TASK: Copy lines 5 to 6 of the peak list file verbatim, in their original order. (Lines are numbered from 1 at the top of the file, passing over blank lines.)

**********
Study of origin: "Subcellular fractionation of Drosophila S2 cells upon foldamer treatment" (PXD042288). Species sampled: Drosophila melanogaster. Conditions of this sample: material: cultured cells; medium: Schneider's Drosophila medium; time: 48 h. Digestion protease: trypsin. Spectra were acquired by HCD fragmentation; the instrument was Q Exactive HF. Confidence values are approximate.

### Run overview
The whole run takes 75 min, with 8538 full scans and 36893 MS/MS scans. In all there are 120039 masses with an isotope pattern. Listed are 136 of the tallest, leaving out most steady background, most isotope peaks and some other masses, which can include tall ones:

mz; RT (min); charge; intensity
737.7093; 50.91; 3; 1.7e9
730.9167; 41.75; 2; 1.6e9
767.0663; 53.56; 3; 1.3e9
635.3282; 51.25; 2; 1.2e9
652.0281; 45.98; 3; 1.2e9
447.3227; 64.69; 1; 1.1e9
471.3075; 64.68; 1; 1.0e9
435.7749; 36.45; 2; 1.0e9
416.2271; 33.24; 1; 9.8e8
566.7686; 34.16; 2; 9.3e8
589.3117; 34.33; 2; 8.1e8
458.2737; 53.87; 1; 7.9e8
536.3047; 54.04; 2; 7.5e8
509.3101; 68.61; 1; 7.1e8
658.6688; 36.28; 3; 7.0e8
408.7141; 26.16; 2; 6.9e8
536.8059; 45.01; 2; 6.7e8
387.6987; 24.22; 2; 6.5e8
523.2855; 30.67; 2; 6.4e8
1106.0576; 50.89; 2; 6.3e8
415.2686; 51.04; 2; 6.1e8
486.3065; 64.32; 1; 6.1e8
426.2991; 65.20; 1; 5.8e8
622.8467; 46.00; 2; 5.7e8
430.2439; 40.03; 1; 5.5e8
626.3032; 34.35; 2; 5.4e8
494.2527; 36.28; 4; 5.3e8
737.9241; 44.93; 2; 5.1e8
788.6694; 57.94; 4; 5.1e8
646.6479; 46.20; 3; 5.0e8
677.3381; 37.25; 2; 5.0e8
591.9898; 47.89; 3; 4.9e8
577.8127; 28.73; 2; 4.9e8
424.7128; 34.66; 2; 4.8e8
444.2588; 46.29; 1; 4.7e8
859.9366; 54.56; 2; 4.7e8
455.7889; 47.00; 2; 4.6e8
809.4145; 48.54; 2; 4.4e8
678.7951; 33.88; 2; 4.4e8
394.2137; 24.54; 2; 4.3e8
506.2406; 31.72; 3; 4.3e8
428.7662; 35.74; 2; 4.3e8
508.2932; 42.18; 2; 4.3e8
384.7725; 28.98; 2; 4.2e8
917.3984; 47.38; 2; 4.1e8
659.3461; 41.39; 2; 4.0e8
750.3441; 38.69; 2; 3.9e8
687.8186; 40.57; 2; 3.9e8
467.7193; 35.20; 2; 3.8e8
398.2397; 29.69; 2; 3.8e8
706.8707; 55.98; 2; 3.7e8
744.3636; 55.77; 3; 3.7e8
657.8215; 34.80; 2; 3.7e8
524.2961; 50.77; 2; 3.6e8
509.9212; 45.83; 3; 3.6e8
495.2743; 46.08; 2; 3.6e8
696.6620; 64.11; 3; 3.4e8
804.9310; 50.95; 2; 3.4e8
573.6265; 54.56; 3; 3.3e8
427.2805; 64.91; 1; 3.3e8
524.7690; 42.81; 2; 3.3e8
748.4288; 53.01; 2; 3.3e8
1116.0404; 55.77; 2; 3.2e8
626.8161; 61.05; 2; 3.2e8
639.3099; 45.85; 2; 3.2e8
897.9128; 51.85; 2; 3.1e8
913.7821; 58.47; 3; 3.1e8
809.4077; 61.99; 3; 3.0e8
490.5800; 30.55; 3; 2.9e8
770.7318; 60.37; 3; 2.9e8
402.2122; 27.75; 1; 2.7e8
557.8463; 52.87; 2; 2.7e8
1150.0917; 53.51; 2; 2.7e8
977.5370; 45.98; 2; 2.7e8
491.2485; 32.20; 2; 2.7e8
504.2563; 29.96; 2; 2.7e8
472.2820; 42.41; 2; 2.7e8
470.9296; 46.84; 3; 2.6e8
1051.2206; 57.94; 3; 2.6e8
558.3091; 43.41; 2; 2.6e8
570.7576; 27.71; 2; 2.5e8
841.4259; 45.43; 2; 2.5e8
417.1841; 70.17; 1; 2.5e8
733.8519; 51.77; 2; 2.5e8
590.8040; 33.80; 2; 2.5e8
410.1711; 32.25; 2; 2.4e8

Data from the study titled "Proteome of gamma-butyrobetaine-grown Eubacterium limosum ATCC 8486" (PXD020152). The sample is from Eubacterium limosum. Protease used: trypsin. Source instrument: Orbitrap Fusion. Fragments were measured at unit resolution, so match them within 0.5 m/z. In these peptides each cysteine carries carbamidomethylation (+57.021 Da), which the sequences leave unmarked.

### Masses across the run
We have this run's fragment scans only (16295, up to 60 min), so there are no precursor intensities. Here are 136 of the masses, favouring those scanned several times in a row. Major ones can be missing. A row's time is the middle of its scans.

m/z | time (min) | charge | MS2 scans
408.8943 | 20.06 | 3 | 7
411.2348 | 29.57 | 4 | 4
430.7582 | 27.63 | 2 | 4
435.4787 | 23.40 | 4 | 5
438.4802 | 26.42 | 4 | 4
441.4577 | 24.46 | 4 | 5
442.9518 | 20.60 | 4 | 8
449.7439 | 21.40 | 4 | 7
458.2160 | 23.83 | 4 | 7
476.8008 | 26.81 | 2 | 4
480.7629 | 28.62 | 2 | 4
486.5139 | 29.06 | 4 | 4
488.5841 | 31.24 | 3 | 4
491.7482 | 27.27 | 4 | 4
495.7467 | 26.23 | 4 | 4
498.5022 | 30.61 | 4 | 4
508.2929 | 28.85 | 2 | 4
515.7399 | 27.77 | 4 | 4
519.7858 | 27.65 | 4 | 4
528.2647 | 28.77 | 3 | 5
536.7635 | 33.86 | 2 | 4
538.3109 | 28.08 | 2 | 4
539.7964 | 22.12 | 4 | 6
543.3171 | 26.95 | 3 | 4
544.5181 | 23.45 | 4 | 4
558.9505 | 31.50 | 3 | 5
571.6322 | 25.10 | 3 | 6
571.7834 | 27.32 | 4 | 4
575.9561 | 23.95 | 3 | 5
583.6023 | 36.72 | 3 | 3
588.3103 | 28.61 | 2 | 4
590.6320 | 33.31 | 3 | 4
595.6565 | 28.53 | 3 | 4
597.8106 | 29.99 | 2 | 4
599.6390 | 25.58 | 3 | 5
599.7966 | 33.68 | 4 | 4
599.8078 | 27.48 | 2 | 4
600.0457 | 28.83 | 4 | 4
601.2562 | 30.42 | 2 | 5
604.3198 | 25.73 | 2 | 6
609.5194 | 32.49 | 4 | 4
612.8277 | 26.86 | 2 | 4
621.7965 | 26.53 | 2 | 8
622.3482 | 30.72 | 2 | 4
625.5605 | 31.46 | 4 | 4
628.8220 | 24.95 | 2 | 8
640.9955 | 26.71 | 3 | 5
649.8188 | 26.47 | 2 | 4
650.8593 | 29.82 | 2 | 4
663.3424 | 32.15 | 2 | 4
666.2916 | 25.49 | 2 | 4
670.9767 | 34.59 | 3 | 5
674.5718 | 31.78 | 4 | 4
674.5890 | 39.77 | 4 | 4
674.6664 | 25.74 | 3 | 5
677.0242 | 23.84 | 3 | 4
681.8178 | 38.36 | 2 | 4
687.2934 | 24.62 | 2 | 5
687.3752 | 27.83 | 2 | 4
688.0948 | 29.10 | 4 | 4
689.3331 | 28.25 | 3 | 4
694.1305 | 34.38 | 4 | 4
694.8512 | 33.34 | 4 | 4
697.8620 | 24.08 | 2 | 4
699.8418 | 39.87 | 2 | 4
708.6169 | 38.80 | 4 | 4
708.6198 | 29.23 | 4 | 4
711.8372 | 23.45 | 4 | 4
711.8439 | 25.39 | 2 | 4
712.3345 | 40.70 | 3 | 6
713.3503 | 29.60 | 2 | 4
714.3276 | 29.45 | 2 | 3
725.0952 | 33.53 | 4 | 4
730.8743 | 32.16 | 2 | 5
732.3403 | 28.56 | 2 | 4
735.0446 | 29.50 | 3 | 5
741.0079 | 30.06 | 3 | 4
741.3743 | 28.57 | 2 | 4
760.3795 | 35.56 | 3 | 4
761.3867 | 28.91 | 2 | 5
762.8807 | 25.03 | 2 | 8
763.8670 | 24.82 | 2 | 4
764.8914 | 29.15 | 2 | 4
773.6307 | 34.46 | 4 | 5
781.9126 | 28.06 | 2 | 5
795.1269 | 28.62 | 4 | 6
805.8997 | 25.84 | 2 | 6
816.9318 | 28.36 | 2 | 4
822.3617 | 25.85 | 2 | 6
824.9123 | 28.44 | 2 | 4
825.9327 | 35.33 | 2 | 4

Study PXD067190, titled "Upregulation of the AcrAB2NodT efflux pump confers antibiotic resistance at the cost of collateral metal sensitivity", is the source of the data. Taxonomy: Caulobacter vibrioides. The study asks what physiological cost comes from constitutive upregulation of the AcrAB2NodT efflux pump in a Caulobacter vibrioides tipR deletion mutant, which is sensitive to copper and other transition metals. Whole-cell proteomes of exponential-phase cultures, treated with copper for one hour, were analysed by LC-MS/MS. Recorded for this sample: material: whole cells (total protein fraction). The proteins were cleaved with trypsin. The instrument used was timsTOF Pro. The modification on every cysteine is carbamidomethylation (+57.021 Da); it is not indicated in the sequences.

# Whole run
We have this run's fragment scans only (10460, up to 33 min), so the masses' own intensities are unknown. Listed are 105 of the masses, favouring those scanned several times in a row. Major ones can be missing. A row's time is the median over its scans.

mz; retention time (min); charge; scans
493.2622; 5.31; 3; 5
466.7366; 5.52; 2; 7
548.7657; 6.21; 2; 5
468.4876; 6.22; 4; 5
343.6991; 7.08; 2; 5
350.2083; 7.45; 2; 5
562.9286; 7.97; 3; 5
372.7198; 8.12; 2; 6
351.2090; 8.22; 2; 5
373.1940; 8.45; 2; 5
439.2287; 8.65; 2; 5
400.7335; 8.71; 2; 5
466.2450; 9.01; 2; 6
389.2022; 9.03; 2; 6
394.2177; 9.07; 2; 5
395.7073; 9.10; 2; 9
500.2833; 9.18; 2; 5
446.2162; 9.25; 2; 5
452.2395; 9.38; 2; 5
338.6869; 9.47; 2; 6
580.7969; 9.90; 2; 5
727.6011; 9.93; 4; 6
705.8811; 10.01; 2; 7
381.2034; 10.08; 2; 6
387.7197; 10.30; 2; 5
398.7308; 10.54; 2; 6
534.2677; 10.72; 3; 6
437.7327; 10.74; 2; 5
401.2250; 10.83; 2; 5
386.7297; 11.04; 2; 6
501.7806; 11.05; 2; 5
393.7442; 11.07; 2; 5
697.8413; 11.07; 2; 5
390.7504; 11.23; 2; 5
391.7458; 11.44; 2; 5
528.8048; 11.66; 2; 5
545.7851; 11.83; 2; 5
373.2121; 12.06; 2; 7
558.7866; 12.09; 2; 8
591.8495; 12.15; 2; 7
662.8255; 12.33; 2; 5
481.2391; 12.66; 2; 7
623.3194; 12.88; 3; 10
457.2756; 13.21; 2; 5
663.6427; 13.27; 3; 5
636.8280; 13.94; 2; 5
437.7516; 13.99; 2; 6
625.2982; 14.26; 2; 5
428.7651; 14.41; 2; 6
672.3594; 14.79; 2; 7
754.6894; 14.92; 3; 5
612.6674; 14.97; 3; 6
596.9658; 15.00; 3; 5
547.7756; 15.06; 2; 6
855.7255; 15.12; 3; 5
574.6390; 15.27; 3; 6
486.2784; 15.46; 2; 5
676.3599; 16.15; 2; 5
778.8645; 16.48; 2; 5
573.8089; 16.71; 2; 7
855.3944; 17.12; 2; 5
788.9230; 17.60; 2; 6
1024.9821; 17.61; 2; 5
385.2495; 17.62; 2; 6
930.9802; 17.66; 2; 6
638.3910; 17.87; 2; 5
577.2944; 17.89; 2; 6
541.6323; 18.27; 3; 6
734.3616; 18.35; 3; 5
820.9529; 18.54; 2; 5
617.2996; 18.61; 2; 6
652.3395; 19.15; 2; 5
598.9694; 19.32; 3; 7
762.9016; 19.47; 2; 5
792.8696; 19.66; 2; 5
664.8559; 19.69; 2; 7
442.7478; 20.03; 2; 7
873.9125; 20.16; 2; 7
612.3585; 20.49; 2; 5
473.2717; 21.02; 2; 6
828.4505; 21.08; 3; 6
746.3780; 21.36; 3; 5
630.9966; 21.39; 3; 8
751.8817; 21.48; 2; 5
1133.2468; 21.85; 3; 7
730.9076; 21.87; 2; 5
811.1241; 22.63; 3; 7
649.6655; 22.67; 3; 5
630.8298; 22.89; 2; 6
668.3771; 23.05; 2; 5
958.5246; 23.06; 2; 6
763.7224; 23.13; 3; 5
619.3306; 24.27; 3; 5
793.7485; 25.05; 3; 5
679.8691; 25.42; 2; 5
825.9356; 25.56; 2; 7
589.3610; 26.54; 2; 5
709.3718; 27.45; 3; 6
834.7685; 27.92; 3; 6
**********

737.7093; 50.91; 3; 1.7e9
730.9167; 41.75; 2; 1.6e9